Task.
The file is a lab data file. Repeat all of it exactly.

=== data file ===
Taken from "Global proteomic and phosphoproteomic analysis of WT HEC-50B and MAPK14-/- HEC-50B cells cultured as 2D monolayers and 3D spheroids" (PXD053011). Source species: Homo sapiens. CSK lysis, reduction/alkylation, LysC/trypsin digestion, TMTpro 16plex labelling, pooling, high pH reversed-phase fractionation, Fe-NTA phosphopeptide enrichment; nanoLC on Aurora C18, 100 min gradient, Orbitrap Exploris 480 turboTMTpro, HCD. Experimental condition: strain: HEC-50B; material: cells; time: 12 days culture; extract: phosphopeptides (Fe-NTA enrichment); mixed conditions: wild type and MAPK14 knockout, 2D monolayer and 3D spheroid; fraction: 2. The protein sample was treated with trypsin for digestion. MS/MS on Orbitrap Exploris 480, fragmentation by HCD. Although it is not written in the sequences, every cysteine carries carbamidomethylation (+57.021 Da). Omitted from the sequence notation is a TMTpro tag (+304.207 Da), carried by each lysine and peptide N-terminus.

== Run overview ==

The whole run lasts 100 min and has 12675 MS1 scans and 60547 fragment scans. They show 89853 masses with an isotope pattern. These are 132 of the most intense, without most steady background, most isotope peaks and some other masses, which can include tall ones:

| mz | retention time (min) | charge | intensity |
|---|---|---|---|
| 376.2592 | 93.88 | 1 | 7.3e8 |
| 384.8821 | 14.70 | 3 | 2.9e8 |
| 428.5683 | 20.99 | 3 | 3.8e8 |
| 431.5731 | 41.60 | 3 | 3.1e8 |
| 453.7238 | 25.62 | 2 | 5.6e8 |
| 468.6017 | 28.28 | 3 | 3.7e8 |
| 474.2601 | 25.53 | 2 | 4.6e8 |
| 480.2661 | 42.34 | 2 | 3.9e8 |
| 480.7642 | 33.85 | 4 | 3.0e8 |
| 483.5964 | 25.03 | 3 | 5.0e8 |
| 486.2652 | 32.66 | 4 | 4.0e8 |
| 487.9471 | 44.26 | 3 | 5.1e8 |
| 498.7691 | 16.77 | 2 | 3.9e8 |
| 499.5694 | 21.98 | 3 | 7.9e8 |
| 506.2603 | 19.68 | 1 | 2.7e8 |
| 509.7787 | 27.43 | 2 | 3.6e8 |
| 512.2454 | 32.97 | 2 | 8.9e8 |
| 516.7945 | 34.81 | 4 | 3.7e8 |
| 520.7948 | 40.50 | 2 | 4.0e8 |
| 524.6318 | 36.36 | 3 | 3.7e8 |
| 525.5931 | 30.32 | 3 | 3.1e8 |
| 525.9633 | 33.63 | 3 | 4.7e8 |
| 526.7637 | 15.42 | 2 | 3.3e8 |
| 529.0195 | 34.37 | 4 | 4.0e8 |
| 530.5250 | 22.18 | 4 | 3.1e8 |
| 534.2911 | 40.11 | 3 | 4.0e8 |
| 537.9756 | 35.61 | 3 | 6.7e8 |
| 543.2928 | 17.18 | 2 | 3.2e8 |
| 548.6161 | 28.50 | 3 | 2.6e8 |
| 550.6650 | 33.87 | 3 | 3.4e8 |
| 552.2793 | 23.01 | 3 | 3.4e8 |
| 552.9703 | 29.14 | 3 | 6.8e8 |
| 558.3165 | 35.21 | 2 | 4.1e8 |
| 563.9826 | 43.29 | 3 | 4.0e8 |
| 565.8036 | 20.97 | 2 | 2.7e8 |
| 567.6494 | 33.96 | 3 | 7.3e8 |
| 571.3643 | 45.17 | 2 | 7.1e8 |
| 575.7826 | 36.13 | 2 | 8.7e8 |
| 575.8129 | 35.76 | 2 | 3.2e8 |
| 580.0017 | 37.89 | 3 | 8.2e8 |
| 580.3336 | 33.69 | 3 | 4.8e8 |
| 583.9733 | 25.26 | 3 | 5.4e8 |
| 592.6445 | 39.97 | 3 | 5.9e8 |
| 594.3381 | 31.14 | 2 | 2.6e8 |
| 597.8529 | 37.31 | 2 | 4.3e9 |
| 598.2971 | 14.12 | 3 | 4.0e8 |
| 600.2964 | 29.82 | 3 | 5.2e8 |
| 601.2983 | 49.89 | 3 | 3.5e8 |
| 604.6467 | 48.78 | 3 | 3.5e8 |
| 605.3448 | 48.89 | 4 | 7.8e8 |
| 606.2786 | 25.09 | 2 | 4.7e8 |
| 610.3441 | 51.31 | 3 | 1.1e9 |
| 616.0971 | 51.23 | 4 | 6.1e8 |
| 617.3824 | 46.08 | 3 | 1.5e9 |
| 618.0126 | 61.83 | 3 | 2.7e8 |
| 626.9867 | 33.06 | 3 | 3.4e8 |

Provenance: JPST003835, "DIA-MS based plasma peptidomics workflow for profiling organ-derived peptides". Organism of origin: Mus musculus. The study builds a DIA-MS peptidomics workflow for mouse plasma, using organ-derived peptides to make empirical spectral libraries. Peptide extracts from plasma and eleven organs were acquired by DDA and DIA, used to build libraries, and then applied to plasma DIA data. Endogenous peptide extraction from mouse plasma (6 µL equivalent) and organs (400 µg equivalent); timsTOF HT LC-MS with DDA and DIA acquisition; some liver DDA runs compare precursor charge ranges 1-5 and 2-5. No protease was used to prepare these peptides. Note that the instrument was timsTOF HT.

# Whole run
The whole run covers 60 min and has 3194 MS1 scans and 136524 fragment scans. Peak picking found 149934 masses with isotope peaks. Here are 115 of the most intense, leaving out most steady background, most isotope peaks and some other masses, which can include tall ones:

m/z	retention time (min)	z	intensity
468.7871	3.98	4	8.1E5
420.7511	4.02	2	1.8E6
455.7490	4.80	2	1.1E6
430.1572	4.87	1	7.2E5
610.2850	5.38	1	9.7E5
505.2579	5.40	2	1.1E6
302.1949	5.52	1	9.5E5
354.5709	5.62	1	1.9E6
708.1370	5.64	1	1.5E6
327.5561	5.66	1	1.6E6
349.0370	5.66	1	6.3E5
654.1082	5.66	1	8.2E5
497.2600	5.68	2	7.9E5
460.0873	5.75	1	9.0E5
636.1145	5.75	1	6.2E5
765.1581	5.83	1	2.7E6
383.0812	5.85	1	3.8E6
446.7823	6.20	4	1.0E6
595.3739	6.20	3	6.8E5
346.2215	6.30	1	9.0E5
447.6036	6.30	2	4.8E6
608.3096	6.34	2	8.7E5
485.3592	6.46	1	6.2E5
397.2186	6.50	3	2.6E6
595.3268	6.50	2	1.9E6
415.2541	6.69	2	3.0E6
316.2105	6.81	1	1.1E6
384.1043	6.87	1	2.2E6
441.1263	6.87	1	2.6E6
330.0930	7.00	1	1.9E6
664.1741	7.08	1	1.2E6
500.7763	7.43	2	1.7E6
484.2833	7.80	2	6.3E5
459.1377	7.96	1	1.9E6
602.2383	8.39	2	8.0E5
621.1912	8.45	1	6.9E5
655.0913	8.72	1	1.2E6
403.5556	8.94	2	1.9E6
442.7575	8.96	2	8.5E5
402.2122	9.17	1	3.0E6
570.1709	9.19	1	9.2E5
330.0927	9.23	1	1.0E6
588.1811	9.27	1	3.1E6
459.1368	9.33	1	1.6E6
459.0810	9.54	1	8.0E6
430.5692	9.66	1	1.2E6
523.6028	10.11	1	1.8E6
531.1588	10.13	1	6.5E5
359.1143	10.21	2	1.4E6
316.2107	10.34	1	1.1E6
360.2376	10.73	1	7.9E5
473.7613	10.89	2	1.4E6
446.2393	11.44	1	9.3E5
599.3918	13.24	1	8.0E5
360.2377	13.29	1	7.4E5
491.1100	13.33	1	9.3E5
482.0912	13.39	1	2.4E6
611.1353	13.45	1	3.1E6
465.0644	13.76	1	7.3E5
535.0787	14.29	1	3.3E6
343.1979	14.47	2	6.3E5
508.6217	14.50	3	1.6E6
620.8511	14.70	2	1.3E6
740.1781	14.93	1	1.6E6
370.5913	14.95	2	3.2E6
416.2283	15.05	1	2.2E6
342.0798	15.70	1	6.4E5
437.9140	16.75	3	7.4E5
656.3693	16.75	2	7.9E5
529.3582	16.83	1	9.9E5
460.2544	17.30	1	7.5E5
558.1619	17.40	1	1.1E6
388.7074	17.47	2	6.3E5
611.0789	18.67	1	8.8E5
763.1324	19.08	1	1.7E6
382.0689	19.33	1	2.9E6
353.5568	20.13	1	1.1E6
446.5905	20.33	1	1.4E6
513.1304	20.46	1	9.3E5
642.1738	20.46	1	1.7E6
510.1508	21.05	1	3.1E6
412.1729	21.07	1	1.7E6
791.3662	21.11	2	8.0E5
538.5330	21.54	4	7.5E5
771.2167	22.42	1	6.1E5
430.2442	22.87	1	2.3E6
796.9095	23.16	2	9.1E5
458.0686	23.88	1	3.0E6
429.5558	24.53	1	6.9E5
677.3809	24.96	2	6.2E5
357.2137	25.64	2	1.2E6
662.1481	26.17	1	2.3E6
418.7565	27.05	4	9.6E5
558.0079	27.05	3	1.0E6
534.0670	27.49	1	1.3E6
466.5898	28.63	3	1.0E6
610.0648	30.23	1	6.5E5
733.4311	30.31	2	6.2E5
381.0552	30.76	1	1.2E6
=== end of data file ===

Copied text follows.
Taken from "Global proteomic and phosphoproteomic analysis of WT HEC-50B and MAPK14-/- HEC-50B cells cultured as 2D monolayers and 3D spheroids" (PXD053011). Source species: Homo sapiens. CSK lysis, reduction/alkylation, LysC/trypsin digestion, TMTpro 16plex labelling, pooling, high pH reversed-phase fractionation, Fe-NTA phosphopeptide enrichment; nanoLC on Aurora C18, 100 min gradient, Orbitrap Exploris 480 turboTMTpro, HCD. Experimental condition: strain: HEC-50B; material: cells; time: 12 days culture; extract: phosphopeptides (Fe-NTA enrichment); mixed conditions: wild type and MAPK14 knockout, 2D monolayer and 3D spheroid; fraction: 2. The protein sample was treated with trypsin for digestion. MS/MS on Orbitrap Exploris 480, fragmentation by HCD. Although it is not written in the sequences, every cysteine carries carbamidomethylation (+57.021 Da). Omitted from the sequence notation is a TMTpro tag (+304.207 Da), carried by each lysine and peptide N-terminus.

== Run overview ==

The whole run lasts 100 min and has 12675 MS1 scans and 60547 fragment scans. They show 89853 masses with an isotope pattern. These are 132 of the most intense, without most steady background, most isotope peaks and some other masses, which can include tall ones:

| mz | retention time (min) | charge | intensity |
|---|---|---|---|
| 376.2592 | 93.88 | 1 | 7.3e8 |
| 384.8821 | 14.70 | 3 | 2.9e8 |
| 428.5683 | 20.99 | 3 | 3.8e8 |
| 431.5731 | 41.60 | 3 | 3.1e8 |
| 453.7238 | 25.62 | 2 | 5.6e8 |
| 468.6017 | 28.28 | 3 | 3.7e8 |
| 474.2601 | 25.53 | 2 | 4.6e8 |
| 480.2661 | 42.34 | 2 | 3.9e8 |
| 480.7642 | 33.85 | 4 | 3.0e8 |
| 483.5964 | 25.03 | 3 | 5.0e8 |
| 486.2652 | 32.66 | 4 | 4.0e8 |
| 487.9471 | 44.26 | 3 | 5.1e8 |
| 498.7691 | 16.77 | 2 | 3.9e8 |
| 499.5694 | 21.98 | 3 | 7.9e8 |
| 506.2603 | 19.68 | 1 | 2.7e8 |
| 509.7787 | 27.43 | 2 | 3.6e8 |
| 512.2454 | 32.97 | 2 | 8.9e8 |
| 516.7945 | 34.81 | 4 | 3.7e8 |
| 520.7948 | 40.50 | 2 | 4.0e8 |
| 524.6318 | 36.36 | 3 | 3.7e8 |
| 525.5931 | 30.32 | 3 | 3.1e8 |
| 525.9633 | 33.63 | 3 | 4.7e8 |
| 526.7637 | 15.42 | 2 | 3.3e8 |
| 529.0195 | 34.37 | 4 | 4.0e8 |
| 530.5250 | 22.18 | 4 | 3.1e8 |
| 534.2911 | 40.11 | 3 | 4.0e8 |
| 537.9756 | 35.61 | 3 | 6.7e8 |
| 543.2928 | 17.18 | 2 | 3.2e8 |
| 548.6161 | 28.50 | 3 | 2.6e8 |
| 550.6650 | 33.87 | 3 | 3.4e8 |
| 552.2793 | 23.01 | 3 | 3.4e8 |
| 552.9703 | 29.14 | 3 | 6.8e8 |
| 558.3165 | 35.21 | 2 | 4.1e8 |
| 563.9826 | 43.29 | 3 | 4.0e8 |
| 565.8036 | 20.97 | 2 | 2.7e8 |
| 567.6494 | 33.96 | 3 | 7.3e8 |
| 571.3643 | 45.17 | 2 | 7.1e8 |
| 575.7826 | 36.13 | 2 | 8.7e8 |
| 575.8129 | 35.76 | 2 | 3.2e8 |
| 580.0017 | 37.89 | 3 | 8.2e8 |
| 580.3336 | 33.69 | 3 | 4.8e8 |
| 583.9733 | 25.26 | 3 | 5.4e8 |
| 592.6445 | 39.97 | 3 | 5.9e8 |
| 594.3381 | 31.14 | 2 | 2.6e8 |
| 597.8529 | 37.31 | 2 | 4.3e9 |
| 598.2971 | 14.12 | 3 | 4.0e8 |
| 600.2964 | 29.82 | 3 | 5.2e8 |
| 601.2983 | 49.89 | 3 | 3.5e8 |
| 604.6467 | 48.78 | 3 | 3.5e8 |
| 605.3448 | 48.89 | 4 | 7.8e8 |
| 606.2786 | 25.09 | 2 | 4.7e8 |
| 610.3441 | 51.31 | 3 | 1.1e9 |
| 616.0971 | 51.23 | 4 | 6.1e8 |
| 617.3824 | 46.08 | 3 | 1.5e9 |
| 618.0126 | 61.83 | 3 | 2.7e8 |
| 626.9867 | 33.06 | 3 | 3.4e8 |

Provenance: JPST003835, "DIA-MS based plasma peptidomics workflow for profiling organ-derived peptides". Organism of origin: Mus musculus. The study builds a DIA-MS peptidomics workflow for mouse plasma, using organ-derived peptides to make empirical spectral libraries. Peptide extracts from plasma and eleven organs were acquired by DDA and DIA, used to build libraries, and then applied to plasma DIA data. Endogenous peptide extraction from mouse plasma (6 µL equivalent) and organs (400 µg equivalent); timsTOF HT LC-MS with DDA and DIA acquisition; some liver DDA runs compare precursor charge ranges 1-5 and 2-5. No protease was used to prepare these peptides. Note that the instrument was timsTOF HT.

# Whole run
The whole run covers 60 min and has 3194 MS1 scans and 136524 fragment scans. Peak picking found 149934 masses with isotope peaks. Here are 115 of the most intense, leaving out most steady background, most isotope peaks and some other masses, which can include tall ones:

m/z	retention time (min)	z	intensity
468.7871	3.98	4	8.1E5
420.7511	4.02	2	1.8E6
455.7490	4.80	2	1.1E6
430.1572	4.87	1	7.2E5
610.2850	5.38	1	9.7E5
505.2579	5.40	2	1.1E6
302.1949	5.52	1	9.5E5
354.5709	5.62	1	1.9E6
708.1370	5.64	1	1.5E6
327.5561	5.66	1	1.6E6
349.0370	5.66	1	6.3E5
654.1082	5.66	1	8.2E5
497.2600	5.68	2	7.9E5
460.0873	5.75	1	9.0E5
636.1145	5.75	1	6.2E5
765.1581	5.83	1	2.7E6
383.0812	5.85	1	3.8E6
446.7823	6.20	4	1.0E6
595.3739	6.20	3	6.8E5
346.2215	6.30	1	9.0E5
447.6036	6.30	2	4.8E6
608.3096	6.34	2	8.7E5
485.3592	6.46	1	6.2E5
397.2186	6.50	3	2.6E6
595.3268	6.50	2	1.9E6
415.2541	6.69	2	3.0E6
316.2105	6.81	1	1.1E6
384.1043	6.87	1	2.2E6
441.1263	6.87	1	2.6E6
330.0930	7.00	1	1.9E6
664.1741	7.08	1	1.2E6
500.7763	7.43	2	1.7E6
484.2833	7.80	2	6.3E5
459.1377	7.96	1	1.9E6
602.2383	8.39	2	8.0E5
621.1912	8.45	1	6.9E5
655.0913	8.72	1	1.2E6
403.5556	8.94	2	1.9E6
442.7575	8.96	2	8.5E5
402.2122	9.17	1	3.0E6
570.1709	9.19	1	9.2E5
330.0927	9.23	1	1.0E6
588.1811	9.27	1	3.1E6
459.1368	9.33	1	1.6E6
459.0810	9.54	1	8.0E6
430.5692	9.66	1	1.2E6
523.6028	10.11	1	1.8E6
531.1588	10.13	1	6.5E5
359.1143	10.21	2	1.4E6
316.2107	10.34	1	1.1E6
360.2376	10.73	1	7.9E5
473.7613	10.89	2	1.4E6
446.2393	11.44	1	9.3E5
599.3918	13.24	1	8.0E5
360.2377	13.29	1	7.4E5
491.1100	13.33	1	9.3E5
482.0912	13.39	1	2.4E6
611.1353	13.45	1	3.1E6
465.0644	13.76	1	7.3E5
535.0787	14.29	1	3.3E6
343.1979	14.47	2	6.3E5
508.6217	14.50	3	1.6E6
620.8511	14.70	2	1.3E6
740.1781	14.93	1	1.6E6
370.5913	14.95	2	3.2E6
416.2283	15.05	1	2.2E6
342.0798	15.70	1	6.4E5
437.9140	16.75	3	7.4E5
656.3693	16.75	2	7.9E5
529.3582	16.83	1	9.9E5
460.2544	17.30	1	7.5E5
558.1619	17.40	1	1.1E6
388.7074	17.47	2	6.3E5
611.0789	18.67	1	8.8E5
763.1324	19.08	1	1.7E6
382.0689	19.33	1	2.9E6
353.5568	20.13	1	1.1E6
446.5905	20.33	1	1.4E6
513.1304	20.46	1	9.3E5
642.1738	20.46	1	1.7E6
510.1508	21.05	1	3.1E6
412.1729	21.07	1	1.7E6
791.3662	21.11	2	8.0E5
538.5330	21.54	4	7.5E5
771.2167	22.42	1	6.1E5
430.2442	22.87	1	2.3E6
796.9095	23.16	2	9.1E5
458.0686	23.88	1	3.0E6
429.5558	24.53	1	6.9E5
677.3809	24.96	2	6.2E5
357.2137	25.64	2	1.2E6
662.1481	26.17	1	2.3E6
418.7565	27.05	4	9.6E5
558.0079	27.05	3	1.0E6
534.0670	27.49	1	1.3E6
466.5898	28.63	3	1.0E6
610.0648	30.23	1	6.5E5
733.4311	30.31	2	6.2E5
381.0552	30.76	1	1.2E6